Jan 15, 2013

The Hoover Dam

It's been a month and a half since our trip to Southern Nevada and I've been wanting to do a post on our visit to the Hoover Dam ever since. I started one post, but Blogger was giving me some formating issues so I had to abandon it.
The Hoover Dam is an engineering marvel. I won't go into all the facts & figures here, but if you want you can give the Wikipedia article a read here.... The official visitors site for the Hoover Dam is here....  This picture looks across the face of the dam. See the three towers on the front? Well, actually there are four, but this shot only shows three.

Two of those towers house bathrooms, one for men and one for women. The dam was built in the '30s with an art deco style reflected throughout. To get to the bathrooms you have to go up a flight of stairs. These are the urinals in the men's room... They don't make 'em like this anymore.
The other two towers house the original ticket booths for the tours and elevators down into the dam. The ticket booths are all closed up now and I assumed the elevators were no longer used. But, at the conclusion of my tour, we exited out of one them. The doors were brass with the this great eagle design on them.

There are four ways to enjoy the dam. The first is completely free. You simply park in one of the free parking areas and spend as much time as you'd like walking along the dam. There is a large paid parking garage, but we skipped that and drove across the dam to some free lots.

If just walking on the dam isn't enough you can pay $8 to visit the newly built Visitor's Center. It has some great displays on the construction of the dam and all the benefits of the dam today for power generation, flood control & irrigation. Here's a tip... This place gets busy. And if you have to wait in line, a lot of that will be in the desert sun. So get there early. Most people visit the dam as part of a bus tour from Las Vegas. Those start showing up around 10am. We got there at about 9:15am and avoided the crowds and found a great parking spot in a free lot that filled up quickly after us.

If you are going to pay the $8, you may as spend a few more bucks and spend  $11 on the Power Plant Tour. After watching a short video, your group of 20 will load up in an elevator and travel to the base of the dam and walk down a rock tunnel to the penstock. (If you've seen National Lampoon's Vegas Vacation, this is where Clark uses bubble gum to stop a leak.) The picture here show the 50 foot diameter diversion tunnel used when building the dam. It now houses the 30 diameter pipe where the Colorado River flows to the turbines. There's one tunnel on each side.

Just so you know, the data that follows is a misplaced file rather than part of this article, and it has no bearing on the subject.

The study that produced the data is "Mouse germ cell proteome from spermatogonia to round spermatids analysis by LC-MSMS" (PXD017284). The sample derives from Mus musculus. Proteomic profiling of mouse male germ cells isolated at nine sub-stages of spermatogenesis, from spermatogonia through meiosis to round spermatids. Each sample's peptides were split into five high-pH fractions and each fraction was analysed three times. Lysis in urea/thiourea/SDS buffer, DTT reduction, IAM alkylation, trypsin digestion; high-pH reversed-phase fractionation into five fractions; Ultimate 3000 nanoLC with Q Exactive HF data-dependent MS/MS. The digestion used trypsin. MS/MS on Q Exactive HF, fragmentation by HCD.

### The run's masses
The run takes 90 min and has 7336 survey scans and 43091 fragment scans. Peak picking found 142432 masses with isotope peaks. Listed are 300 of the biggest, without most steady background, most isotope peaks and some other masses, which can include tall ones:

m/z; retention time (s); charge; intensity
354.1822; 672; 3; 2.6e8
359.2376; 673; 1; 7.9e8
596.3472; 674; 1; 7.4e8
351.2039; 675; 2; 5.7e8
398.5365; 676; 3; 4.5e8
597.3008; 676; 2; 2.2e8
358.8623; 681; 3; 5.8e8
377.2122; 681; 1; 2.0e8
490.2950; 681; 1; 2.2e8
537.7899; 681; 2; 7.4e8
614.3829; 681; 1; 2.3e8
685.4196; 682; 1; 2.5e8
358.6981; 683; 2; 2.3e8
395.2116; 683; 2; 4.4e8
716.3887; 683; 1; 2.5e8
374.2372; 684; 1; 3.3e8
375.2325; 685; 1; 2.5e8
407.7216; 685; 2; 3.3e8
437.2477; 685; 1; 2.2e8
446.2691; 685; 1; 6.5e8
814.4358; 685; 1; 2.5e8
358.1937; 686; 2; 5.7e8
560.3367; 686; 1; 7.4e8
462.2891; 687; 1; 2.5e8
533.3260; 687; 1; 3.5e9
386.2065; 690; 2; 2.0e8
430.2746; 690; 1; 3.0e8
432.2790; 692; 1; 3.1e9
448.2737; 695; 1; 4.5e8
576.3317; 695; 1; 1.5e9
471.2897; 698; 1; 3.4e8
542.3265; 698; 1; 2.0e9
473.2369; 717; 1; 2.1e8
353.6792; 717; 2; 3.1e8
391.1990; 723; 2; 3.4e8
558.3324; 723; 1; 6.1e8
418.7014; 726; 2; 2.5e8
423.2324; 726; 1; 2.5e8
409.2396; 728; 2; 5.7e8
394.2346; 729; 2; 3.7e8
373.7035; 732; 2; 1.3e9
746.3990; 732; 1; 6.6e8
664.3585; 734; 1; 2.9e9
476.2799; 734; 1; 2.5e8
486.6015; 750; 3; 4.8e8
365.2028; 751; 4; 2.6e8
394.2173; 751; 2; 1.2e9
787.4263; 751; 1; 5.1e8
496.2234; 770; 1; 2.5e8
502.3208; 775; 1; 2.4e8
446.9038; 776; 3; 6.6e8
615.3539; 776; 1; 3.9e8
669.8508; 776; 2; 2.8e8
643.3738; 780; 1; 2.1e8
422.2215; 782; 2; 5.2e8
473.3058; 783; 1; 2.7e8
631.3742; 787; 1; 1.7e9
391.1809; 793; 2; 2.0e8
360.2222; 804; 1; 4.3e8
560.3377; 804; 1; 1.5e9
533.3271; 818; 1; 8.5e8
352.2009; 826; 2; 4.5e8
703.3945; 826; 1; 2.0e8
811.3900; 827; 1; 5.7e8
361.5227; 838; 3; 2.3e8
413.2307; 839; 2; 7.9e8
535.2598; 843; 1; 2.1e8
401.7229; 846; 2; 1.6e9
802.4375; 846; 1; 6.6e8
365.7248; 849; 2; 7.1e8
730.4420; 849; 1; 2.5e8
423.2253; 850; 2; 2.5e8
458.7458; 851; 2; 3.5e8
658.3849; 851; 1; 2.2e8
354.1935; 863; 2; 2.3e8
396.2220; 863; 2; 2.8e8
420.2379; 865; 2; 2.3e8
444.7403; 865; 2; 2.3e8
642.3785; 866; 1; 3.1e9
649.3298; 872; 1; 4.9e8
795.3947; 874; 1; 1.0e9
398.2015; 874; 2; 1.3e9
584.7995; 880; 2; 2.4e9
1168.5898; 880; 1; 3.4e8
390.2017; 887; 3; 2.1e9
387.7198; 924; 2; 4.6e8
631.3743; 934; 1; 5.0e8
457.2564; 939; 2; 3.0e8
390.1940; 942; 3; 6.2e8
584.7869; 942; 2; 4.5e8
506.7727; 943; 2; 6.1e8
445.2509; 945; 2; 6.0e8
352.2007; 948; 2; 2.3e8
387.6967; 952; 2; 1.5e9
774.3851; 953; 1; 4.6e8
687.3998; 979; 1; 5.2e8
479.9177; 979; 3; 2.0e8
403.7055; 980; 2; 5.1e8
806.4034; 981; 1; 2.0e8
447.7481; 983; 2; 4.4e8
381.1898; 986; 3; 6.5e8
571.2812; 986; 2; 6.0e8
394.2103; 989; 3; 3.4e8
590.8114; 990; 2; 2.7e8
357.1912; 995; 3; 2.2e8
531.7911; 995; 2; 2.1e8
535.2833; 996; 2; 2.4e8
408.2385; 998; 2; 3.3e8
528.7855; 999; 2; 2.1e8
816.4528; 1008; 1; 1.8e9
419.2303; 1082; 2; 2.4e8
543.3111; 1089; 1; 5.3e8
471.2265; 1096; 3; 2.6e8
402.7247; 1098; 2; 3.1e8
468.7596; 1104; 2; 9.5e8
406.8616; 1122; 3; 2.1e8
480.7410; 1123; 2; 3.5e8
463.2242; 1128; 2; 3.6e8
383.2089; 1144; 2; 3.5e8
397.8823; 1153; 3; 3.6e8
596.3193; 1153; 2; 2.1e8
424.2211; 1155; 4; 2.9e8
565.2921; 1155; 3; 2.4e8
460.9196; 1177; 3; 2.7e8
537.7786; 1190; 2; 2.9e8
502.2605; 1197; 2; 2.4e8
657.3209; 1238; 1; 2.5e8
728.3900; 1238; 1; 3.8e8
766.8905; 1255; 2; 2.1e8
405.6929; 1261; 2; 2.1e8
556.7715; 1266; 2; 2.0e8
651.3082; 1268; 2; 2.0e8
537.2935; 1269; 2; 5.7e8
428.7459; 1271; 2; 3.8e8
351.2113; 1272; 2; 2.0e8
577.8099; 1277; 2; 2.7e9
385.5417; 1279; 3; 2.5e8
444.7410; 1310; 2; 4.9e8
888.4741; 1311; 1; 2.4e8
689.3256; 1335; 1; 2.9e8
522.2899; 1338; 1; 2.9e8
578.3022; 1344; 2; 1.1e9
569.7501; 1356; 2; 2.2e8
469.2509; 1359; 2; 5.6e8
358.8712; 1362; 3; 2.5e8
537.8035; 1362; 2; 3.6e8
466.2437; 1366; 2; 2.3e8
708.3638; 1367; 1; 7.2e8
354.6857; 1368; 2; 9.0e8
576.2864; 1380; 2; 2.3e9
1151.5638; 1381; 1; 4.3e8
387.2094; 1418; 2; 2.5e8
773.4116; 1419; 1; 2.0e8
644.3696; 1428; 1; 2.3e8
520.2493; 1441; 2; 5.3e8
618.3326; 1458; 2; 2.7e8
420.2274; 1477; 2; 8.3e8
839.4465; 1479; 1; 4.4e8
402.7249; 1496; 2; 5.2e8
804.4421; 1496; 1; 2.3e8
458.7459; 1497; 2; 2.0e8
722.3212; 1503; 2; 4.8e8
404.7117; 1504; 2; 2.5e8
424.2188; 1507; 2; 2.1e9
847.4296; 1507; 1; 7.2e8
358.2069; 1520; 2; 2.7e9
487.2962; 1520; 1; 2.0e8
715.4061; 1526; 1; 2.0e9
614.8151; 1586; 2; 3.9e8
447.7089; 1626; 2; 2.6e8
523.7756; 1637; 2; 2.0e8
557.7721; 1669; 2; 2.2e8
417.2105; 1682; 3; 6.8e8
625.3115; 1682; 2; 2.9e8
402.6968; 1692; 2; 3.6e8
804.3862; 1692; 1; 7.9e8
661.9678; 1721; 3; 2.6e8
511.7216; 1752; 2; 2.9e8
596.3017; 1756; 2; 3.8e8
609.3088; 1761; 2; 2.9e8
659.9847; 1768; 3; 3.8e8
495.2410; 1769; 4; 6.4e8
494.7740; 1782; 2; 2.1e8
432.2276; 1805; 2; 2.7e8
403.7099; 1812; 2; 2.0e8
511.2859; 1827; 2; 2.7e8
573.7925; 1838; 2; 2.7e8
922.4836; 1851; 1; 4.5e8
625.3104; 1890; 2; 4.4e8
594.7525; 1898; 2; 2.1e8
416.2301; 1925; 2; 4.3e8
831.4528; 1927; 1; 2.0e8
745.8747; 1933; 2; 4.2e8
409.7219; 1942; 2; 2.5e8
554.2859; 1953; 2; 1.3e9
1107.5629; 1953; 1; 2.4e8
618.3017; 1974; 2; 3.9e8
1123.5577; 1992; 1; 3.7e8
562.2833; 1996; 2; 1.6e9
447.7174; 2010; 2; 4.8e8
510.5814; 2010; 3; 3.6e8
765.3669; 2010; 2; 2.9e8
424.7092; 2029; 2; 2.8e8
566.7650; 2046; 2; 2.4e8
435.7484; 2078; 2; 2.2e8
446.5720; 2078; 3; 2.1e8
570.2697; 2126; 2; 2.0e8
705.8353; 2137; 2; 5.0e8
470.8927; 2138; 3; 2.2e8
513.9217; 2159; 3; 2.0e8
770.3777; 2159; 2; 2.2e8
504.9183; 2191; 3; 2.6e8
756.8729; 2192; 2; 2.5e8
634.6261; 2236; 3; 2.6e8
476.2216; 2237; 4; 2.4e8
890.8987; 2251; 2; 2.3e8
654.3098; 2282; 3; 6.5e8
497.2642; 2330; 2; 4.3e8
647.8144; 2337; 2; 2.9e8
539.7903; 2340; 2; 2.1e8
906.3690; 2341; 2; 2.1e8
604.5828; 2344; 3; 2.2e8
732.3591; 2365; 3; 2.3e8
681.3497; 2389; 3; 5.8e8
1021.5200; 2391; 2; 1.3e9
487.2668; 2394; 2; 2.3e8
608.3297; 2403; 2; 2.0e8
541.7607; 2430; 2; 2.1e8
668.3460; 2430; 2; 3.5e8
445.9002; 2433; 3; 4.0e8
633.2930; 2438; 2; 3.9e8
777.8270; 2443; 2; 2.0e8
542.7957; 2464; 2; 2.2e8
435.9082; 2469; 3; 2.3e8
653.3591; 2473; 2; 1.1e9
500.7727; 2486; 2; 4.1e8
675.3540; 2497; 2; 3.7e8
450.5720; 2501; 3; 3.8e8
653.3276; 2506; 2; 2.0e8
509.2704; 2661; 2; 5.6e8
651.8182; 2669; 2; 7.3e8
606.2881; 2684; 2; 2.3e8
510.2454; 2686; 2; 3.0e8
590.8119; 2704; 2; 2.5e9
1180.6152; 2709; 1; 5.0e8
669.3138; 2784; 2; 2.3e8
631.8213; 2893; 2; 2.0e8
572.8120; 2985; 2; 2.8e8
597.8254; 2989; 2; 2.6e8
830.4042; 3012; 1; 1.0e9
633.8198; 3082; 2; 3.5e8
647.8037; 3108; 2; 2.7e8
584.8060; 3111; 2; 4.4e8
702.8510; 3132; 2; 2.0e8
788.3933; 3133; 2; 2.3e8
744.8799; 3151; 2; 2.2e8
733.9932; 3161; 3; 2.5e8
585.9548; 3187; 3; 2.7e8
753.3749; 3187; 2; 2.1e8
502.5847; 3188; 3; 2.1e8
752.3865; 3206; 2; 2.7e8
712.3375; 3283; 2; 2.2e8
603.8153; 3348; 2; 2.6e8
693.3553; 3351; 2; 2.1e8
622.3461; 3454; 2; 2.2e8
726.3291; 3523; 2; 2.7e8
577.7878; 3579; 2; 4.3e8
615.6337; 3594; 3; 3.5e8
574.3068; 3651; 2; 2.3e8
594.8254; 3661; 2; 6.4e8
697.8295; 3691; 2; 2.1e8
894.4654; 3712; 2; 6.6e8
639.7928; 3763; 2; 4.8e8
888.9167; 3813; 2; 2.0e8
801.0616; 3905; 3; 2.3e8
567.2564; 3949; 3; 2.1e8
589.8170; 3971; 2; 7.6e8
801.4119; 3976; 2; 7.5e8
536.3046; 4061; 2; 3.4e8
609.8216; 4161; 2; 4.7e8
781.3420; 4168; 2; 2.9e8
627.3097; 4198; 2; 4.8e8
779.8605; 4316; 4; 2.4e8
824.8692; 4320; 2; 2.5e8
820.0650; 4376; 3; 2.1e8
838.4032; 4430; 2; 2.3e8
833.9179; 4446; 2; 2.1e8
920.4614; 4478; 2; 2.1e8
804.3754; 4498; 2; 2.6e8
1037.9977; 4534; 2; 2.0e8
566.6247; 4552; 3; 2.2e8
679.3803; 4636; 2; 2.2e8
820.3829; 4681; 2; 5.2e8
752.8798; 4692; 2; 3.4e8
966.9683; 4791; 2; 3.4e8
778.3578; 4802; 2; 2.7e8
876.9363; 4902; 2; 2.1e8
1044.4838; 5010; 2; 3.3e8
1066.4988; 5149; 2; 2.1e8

And these are the turbines on the Nevada side of the dam. I think there was seven turbines here and eight on the other side. The overhead crane that you see with the American flag is an original crane from the when the dam was built. I was amazed at how much stuff was still original. I guess back then they built things to last.

This is looking down onto the turbine rooms from the top of the dam. Although a big function of the dam is power generation, it's primary function is for flood control and irrigation for the region.

The original marble inlay on the floor in the turbine room. It's a mixture of art deco and southwest Native American style. Since completion, millions of people have walked on this floor and it still looks brand new.

At this point, people who had just paid for the Power Plant Tour headed back up in the elevator. The six of us that paid $30 for the full dam tour headed out with our guide. The aluminum doors and subway tile you see here is all original. The tunnels we traveled through were installed as the dam was built for inspections, but also for tours. They knew the dam would be a major attraction. At this point we are about half way up the inside of the dam.